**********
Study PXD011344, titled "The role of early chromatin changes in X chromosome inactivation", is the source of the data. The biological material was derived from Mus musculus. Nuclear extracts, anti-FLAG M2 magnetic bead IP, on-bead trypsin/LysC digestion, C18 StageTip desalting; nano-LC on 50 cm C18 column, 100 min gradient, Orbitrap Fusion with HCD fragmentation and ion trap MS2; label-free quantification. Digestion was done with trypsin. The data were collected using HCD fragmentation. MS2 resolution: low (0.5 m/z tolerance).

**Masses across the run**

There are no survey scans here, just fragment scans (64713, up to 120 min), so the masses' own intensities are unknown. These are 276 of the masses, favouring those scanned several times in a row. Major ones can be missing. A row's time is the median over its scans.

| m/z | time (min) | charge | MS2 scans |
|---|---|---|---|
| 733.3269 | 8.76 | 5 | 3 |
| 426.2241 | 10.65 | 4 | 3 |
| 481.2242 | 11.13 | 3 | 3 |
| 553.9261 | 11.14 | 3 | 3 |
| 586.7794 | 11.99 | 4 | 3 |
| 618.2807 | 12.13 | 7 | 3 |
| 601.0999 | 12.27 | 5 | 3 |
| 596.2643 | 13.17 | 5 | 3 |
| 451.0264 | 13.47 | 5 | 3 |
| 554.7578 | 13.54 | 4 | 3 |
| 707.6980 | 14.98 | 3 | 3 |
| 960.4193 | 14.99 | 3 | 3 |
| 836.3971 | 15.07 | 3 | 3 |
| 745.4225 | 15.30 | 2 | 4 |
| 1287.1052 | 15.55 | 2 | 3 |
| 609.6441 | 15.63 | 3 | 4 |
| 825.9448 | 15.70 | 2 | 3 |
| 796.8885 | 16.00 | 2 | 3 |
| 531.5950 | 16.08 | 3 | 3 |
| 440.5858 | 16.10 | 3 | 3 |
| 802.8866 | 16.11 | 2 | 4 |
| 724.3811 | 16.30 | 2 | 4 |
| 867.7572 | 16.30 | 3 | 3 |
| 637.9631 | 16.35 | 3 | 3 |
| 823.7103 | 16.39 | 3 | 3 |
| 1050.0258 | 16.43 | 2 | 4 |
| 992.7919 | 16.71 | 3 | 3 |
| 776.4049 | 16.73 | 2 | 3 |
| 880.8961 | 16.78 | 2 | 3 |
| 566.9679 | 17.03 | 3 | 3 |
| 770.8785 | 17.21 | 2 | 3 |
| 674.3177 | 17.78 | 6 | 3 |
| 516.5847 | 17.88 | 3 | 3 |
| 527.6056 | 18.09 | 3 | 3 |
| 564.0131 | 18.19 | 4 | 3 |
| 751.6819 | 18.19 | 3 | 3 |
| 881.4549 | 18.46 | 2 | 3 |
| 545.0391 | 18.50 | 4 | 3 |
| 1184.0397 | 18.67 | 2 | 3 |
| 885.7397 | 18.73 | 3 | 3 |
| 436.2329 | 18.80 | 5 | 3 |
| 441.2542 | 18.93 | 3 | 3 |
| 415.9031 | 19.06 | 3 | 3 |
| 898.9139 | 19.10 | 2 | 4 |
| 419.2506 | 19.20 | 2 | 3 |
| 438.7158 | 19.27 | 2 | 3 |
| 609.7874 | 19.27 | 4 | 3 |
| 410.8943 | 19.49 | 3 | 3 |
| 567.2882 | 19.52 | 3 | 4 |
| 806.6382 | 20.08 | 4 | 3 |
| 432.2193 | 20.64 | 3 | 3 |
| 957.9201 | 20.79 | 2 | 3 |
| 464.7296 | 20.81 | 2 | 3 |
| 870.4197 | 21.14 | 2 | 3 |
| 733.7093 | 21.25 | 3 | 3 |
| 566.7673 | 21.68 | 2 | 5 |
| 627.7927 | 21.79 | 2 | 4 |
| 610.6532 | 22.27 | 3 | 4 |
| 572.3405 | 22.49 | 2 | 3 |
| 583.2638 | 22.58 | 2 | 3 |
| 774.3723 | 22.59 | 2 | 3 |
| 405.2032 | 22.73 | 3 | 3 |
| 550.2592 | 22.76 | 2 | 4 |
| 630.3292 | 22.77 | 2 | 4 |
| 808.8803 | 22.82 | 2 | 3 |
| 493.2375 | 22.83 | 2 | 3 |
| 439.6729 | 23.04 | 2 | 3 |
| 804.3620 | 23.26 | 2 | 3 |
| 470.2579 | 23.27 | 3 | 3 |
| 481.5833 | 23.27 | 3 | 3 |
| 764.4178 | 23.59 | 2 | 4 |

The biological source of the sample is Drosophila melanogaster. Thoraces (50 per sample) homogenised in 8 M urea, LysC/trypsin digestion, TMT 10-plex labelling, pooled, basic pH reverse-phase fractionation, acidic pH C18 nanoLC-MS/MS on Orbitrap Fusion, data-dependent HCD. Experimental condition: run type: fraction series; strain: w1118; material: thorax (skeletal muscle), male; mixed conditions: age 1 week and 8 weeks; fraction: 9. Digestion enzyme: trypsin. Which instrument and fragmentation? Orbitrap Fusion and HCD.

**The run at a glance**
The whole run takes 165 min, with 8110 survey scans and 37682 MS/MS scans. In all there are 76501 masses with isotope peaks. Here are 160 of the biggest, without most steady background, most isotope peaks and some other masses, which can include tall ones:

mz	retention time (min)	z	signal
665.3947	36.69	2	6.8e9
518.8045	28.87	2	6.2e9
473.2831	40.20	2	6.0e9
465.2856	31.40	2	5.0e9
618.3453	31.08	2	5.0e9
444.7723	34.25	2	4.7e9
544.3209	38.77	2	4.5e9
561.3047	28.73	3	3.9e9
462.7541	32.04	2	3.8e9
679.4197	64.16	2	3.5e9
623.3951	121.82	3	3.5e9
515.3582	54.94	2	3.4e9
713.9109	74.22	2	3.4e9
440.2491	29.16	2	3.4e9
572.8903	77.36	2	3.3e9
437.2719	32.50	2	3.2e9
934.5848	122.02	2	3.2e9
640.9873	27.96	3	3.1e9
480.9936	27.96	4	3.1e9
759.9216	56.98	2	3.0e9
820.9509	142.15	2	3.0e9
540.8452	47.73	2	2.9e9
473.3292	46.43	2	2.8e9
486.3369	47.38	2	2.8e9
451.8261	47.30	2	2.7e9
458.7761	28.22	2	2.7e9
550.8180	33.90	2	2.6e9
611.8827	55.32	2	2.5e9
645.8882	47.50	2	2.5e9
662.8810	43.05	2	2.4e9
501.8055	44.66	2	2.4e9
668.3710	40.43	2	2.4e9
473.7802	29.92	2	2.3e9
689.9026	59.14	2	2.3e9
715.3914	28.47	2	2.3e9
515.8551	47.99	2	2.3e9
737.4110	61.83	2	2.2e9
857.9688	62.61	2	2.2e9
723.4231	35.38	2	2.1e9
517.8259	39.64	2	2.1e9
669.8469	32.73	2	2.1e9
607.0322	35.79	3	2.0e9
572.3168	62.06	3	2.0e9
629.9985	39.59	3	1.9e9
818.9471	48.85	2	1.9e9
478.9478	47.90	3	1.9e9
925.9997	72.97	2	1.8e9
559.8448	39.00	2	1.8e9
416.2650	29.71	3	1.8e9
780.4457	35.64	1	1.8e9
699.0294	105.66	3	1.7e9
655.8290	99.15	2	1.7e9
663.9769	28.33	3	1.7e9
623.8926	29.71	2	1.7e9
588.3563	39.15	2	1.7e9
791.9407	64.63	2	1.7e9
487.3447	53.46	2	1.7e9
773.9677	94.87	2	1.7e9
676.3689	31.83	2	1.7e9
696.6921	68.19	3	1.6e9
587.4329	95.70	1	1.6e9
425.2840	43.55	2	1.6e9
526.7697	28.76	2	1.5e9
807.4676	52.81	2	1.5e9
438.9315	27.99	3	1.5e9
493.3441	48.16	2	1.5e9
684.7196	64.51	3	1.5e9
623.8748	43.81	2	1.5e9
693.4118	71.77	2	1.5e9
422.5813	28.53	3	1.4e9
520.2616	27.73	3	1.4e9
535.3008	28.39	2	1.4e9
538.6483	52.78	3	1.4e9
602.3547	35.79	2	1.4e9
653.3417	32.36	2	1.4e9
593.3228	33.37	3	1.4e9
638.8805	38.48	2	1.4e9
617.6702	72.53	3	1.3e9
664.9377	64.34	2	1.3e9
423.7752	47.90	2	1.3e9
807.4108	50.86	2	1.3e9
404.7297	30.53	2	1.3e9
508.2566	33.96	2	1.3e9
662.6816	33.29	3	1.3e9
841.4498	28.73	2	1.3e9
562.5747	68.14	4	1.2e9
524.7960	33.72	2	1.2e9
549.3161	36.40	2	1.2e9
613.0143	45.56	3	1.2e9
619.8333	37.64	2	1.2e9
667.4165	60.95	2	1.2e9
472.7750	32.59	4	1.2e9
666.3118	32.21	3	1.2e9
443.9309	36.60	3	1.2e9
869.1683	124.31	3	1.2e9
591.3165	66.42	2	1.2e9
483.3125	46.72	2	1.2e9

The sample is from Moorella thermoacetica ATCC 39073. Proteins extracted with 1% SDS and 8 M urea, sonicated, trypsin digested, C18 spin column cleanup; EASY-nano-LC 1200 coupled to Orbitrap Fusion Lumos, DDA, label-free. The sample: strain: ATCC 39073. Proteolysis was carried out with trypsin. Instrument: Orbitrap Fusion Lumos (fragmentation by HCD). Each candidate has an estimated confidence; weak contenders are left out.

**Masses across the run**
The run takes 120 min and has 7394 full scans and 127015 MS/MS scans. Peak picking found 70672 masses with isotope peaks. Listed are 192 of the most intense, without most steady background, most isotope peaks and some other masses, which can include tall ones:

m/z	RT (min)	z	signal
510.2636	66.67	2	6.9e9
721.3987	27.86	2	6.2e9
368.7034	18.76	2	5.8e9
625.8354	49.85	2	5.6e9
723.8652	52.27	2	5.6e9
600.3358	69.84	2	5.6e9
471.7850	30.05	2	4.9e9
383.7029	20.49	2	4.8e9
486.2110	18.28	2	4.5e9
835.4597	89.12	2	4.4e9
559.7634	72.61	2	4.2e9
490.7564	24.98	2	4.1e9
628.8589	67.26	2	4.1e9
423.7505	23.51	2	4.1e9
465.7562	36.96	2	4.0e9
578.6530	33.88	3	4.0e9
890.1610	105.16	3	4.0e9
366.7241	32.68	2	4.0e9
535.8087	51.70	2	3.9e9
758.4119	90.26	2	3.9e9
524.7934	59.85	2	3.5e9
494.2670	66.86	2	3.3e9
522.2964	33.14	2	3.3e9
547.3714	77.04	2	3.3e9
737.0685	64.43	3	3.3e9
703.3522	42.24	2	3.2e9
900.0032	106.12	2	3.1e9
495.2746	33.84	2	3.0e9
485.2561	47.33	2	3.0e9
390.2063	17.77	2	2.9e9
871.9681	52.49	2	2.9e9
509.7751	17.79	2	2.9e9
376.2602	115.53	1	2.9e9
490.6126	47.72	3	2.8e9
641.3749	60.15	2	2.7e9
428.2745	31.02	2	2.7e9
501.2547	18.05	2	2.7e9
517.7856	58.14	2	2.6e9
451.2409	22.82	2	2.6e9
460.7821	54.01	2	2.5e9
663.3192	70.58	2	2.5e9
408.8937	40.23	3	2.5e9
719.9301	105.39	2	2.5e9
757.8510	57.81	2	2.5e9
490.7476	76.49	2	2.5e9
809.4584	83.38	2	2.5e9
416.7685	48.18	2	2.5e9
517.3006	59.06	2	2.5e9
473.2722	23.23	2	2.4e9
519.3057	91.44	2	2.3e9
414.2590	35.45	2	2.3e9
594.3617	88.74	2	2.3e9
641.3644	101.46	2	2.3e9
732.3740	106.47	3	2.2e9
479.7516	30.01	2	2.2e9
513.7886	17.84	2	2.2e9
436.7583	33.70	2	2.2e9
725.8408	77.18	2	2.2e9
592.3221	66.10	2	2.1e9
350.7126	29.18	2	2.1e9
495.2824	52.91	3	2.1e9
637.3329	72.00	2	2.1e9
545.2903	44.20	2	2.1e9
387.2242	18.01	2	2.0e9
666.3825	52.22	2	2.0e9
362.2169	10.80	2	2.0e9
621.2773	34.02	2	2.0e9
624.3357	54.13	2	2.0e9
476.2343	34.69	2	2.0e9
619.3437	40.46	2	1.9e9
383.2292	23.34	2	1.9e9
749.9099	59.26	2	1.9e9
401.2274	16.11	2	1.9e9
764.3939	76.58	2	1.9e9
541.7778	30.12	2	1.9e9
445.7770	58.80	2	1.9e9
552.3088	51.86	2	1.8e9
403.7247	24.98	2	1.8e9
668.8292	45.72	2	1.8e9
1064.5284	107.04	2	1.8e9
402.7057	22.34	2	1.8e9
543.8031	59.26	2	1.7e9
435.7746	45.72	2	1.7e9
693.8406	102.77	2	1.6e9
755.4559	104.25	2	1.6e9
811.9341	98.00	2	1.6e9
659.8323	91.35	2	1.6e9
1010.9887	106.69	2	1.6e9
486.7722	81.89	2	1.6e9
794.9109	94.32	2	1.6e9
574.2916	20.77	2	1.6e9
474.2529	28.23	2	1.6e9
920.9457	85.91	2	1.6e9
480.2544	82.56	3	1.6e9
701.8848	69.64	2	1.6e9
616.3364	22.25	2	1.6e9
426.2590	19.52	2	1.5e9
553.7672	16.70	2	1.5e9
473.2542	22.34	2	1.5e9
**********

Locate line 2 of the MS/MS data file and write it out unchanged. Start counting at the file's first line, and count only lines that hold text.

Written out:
**Masses across the run**